While analysts of last week’s elections focus on the fight for the soul of the Republican Party, they pay little attention to Democratic divisions. Yet, it would be hard to find two winners more different than Bill de Blasio, mayor-elect of New York, and Terry McAuliffe, Virginia’s next governor. Pundits hold their noses when discussing McAuliffe, a smarmy backroom dealmaker who outspent his Republican opponent by $15 million. De Blasio is an unabashed liberal who makes no apologies for his support of the Nicaraguan Sandinistas and whose campaign focused less on the middle class than on the forgotten poor. McAuliffe’s first post-electoral act was to call up Republicans – to reach across the aisle. De Blasio plans to tax the richest New Yorkers to provide universal pre-school education. Yet only 4% of Virginia’s Republicans voted for McAuliffe, whereas, the Daily News noted, de Blasio “captured the majority of hearts and minds in New York, winning virtually every kind of resident – blacks, whites, rich, poor, Jews, Christians – in his sweeping victory.”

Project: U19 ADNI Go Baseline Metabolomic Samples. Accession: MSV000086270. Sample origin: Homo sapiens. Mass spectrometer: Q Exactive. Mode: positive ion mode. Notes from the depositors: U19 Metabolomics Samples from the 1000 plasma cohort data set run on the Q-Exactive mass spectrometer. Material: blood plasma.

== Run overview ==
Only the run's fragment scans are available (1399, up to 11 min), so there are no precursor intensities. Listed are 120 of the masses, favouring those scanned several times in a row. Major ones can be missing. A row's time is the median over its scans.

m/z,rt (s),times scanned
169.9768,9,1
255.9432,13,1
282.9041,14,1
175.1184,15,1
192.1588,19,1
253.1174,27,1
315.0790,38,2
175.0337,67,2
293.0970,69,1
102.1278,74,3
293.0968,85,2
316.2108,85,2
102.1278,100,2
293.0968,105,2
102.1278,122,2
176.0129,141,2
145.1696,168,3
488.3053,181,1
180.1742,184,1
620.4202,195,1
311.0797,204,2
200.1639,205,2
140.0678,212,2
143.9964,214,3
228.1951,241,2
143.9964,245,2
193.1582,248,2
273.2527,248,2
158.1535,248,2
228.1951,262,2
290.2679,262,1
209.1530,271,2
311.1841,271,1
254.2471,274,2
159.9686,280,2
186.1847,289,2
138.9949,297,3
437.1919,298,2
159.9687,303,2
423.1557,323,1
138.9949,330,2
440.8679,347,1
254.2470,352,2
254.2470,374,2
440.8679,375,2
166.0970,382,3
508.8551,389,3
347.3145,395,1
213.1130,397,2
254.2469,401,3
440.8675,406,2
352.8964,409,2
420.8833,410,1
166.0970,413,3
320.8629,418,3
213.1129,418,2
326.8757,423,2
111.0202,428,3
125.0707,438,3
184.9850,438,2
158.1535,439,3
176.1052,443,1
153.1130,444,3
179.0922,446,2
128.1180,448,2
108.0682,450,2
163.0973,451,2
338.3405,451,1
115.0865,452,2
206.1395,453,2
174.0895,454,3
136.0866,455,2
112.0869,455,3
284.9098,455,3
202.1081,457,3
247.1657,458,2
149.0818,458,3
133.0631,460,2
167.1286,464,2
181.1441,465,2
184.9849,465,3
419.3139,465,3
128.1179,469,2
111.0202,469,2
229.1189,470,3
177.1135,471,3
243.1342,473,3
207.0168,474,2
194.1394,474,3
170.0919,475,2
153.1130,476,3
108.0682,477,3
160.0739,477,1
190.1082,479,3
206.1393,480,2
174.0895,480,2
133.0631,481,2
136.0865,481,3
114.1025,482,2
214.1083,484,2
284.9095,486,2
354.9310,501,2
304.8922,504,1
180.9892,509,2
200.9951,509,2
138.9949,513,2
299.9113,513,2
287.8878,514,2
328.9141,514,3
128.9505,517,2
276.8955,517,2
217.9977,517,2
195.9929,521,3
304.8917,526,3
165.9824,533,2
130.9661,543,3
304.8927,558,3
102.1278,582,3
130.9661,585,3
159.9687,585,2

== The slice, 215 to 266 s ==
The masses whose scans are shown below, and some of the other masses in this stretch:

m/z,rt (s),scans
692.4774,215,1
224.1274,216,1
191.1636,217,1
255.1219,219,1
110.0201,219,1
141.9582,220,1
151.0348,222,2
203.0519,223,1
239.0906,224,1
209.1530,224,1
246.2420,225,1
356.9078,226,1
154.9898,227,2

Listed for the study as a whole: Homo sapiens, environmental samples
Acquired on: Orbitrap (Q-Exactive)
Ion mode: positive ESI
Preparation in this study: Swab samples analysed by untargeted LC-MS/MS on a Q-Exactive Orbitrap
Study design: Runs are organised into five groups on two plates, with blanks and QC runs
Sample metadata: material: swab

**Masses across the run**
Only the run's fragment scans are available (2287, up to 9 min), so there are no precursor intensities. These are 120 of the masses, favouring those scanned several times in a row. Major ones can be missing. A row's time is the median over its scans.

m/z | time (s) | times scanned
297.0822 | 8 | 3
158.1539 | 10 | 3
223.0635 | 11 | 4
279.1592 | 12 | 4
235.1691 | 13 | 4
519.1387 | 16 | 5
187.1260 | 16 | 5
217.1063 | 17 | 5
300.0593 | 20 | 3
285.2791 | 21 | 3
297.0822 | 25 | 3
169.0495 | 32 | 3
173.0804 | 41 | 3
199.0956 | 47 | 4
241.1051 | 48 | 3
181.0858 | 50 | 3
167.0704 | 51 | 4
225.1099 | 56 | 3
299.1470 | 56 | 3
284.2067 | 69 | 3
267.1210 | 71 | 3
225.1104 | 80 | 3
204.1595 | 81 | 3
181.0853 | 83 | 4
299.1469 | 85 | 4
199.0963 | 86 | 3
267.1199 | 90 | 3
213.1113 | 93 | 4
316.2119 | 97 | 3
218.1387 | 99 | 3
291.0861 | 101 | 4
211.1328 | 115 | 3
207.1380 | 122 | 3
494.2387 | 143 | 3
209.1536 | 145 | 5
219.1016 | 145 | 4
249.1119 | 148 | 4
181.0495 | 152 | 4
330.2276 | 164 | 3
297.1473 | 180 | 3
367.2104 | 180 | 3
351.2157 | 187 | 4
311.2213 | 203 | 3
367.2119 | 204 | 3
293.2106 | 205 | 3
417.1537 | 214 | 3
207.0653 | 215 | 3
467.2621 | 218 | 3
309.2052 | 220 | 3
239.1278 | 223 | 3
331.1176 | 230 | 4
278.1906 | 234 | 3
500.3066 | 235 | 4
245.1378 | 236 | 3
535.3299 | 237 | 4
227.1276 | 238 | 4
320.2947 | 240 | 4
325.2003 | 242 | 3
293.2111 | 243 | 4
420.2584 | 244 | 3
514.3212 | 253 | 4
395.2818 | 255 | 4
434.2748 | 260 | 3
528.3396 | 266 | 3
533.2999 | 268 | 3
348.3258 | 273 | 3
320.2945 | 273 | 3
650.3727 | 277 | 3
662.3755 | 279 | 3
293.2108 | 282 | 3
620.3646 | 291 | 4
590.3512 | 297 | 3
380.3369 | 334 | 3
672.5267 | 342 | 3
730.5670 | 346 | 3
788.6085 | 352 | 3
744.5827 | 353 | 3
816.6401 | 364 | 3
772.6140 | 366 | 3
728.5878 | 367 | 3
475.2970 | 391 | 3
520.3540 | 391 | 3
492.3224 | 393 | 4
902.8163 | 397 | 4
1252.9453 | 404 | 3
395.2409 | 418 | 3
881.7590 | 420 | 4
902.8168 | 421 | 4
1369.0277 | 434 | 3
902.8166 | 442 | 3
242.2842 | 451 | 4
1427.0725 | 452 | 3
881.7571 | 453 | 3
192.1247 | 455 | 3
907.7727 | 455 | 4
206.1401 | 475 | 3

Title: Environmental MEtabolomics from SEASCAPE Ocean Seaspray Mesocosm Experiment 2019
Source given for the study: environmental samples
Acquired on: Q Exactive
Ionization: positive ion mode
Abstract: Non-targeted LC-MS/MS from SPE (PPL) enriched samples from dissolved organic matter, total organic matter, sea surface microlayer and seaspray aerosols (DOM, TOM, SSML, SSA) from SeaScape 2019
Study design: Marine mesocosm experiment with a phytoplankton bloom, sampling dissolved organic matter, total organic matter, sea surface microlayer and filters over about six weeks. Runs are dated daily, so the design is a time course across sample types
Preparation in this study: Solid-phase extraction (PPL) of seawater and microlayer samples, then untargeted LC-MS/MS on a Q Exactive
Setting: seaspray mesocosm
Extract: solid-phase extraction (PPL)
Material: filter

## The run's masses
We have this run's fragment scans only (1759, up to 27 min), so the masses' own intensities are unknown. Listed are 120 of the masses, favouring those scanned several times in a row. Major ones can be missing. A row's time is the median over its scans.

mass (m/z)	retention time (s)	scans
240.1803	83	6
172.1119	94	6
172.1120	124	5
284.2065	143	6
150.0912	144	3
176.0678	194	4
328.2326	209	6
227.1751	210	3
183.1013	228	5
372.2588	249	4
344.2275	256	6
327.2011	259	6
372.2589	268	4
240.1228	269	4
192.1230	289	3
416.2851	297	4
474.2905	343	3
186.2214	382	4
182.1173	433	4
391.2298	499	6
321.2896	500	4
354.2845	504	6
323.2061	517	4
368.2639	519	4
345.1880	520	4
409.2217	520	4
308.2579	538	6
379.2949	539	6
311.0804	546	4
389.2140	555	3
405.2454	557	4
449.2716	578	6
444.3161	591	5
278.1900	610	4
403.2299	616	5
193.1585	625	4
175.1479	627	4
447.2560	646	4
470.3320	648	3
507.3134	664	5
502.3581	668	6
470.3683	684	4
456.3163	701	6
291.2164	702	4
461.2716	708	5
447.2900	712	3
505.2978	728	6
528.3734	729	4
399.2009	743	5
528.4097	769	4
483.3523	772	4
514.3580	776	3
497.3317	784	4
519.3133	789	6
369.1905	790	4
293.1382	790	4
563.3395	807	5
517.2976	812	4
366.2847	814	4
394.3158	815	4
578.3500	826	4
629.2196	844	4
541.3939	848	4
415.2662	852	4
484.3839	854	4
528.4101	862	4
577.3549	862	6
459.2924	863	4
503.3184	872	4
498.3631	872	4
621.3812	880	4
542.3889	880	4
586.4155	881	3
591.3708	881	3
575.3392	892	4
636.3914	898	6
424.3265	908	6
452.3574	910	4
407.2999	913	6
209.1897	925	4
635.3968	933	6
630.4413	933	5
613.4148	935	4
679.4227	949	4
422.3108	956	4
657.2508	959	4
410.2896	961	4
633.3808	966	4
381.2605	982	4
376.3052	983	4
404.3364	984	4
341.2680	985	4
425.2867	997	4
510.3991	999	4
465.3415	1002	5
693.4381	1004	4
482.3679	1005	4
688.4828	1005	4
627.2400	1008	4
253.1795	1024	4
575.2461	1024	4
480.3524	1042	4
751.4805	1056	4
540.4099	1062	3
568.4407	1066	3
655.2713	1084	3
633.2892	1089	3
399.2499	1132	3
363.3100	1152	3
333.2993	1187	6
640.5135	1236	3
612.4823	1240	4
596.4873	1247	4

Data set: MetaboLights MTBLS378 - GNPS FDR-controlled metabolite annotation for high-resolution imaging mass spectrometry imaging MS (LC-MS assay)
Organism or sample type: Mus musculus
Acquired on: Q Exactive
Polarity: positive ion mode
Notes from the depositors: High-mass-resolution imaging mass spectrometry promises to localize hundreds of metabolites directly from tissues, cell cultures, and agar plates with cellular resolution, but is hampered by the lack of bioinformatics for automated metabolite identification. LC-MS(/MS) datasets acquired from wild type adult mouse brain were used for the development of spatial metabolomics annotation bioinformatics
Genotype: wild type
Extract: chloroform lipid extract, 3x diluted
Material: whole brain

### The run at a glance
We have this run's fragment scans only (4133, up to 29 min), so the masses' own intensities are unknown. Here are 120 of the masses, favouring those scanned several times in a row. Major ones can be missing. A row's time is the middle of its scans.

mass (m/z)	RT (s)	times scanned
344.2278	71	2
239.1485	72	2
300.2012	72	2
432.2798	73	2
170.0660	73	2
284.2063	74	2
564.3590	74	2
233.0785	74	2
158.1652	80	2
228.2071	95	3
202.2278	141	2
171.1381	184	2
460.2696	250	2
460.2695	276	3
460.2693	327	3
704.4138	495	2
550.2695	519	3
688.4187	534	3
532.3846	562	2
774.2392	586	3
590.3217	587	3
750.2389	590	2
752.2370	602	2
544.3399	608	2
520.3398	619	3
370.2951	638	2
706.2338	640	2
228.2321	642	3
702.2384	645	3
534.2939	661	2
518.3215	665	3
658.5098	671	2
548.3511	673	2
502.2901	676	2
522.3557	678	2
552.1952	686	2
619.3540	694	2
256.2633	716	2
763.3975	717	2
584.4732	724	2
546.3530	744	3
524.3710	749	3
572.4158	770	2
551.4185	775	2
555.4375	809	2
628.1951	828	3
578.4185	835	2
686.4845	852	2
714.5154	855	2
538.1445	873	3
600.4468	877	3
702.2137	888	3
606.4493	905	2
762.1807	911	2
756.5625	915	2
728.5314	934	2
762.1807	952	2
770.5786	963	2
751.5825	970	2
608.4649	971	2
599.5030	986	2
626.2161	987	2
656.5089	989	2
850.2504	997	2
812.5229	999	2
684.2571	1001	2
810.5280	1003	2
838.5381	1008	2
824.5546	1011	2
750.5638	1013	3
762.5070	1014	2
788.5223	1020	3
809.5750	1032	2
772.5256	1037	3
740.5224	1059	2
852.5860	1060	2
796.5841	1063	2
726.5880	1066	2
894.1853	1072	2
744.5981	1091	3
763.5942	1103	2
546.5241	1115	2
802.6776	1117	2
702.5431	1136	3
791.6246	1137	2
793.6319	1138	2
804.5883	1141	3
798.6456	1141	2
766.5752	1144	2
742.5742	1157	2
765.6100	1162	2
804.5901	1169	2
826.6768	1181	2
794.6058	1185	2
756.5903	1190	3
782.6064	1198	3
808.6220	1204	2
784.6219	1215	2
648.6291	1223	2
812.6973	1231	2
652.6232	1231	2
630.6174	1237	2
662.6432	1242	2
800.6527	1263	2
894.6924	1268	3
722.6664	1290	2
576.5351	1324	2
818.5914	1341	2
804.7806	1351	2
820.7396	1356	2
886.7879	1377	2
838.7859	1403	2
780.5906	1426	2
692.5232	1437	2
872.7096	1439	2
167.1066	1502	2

Both candidates won over 90% of the black vote, which is now critical to the Democratic Party. But centrist Democrats aren’t addressing the critical issue for the black community: the millions of young men, particularly in America’s big and troubled cities, who have dropped out of the system. They have become invisible to us, except as symbols of society’s “takers”. De Blasio seems intent on reaching them – and in doing so recapturing the soul of the Democratic Party.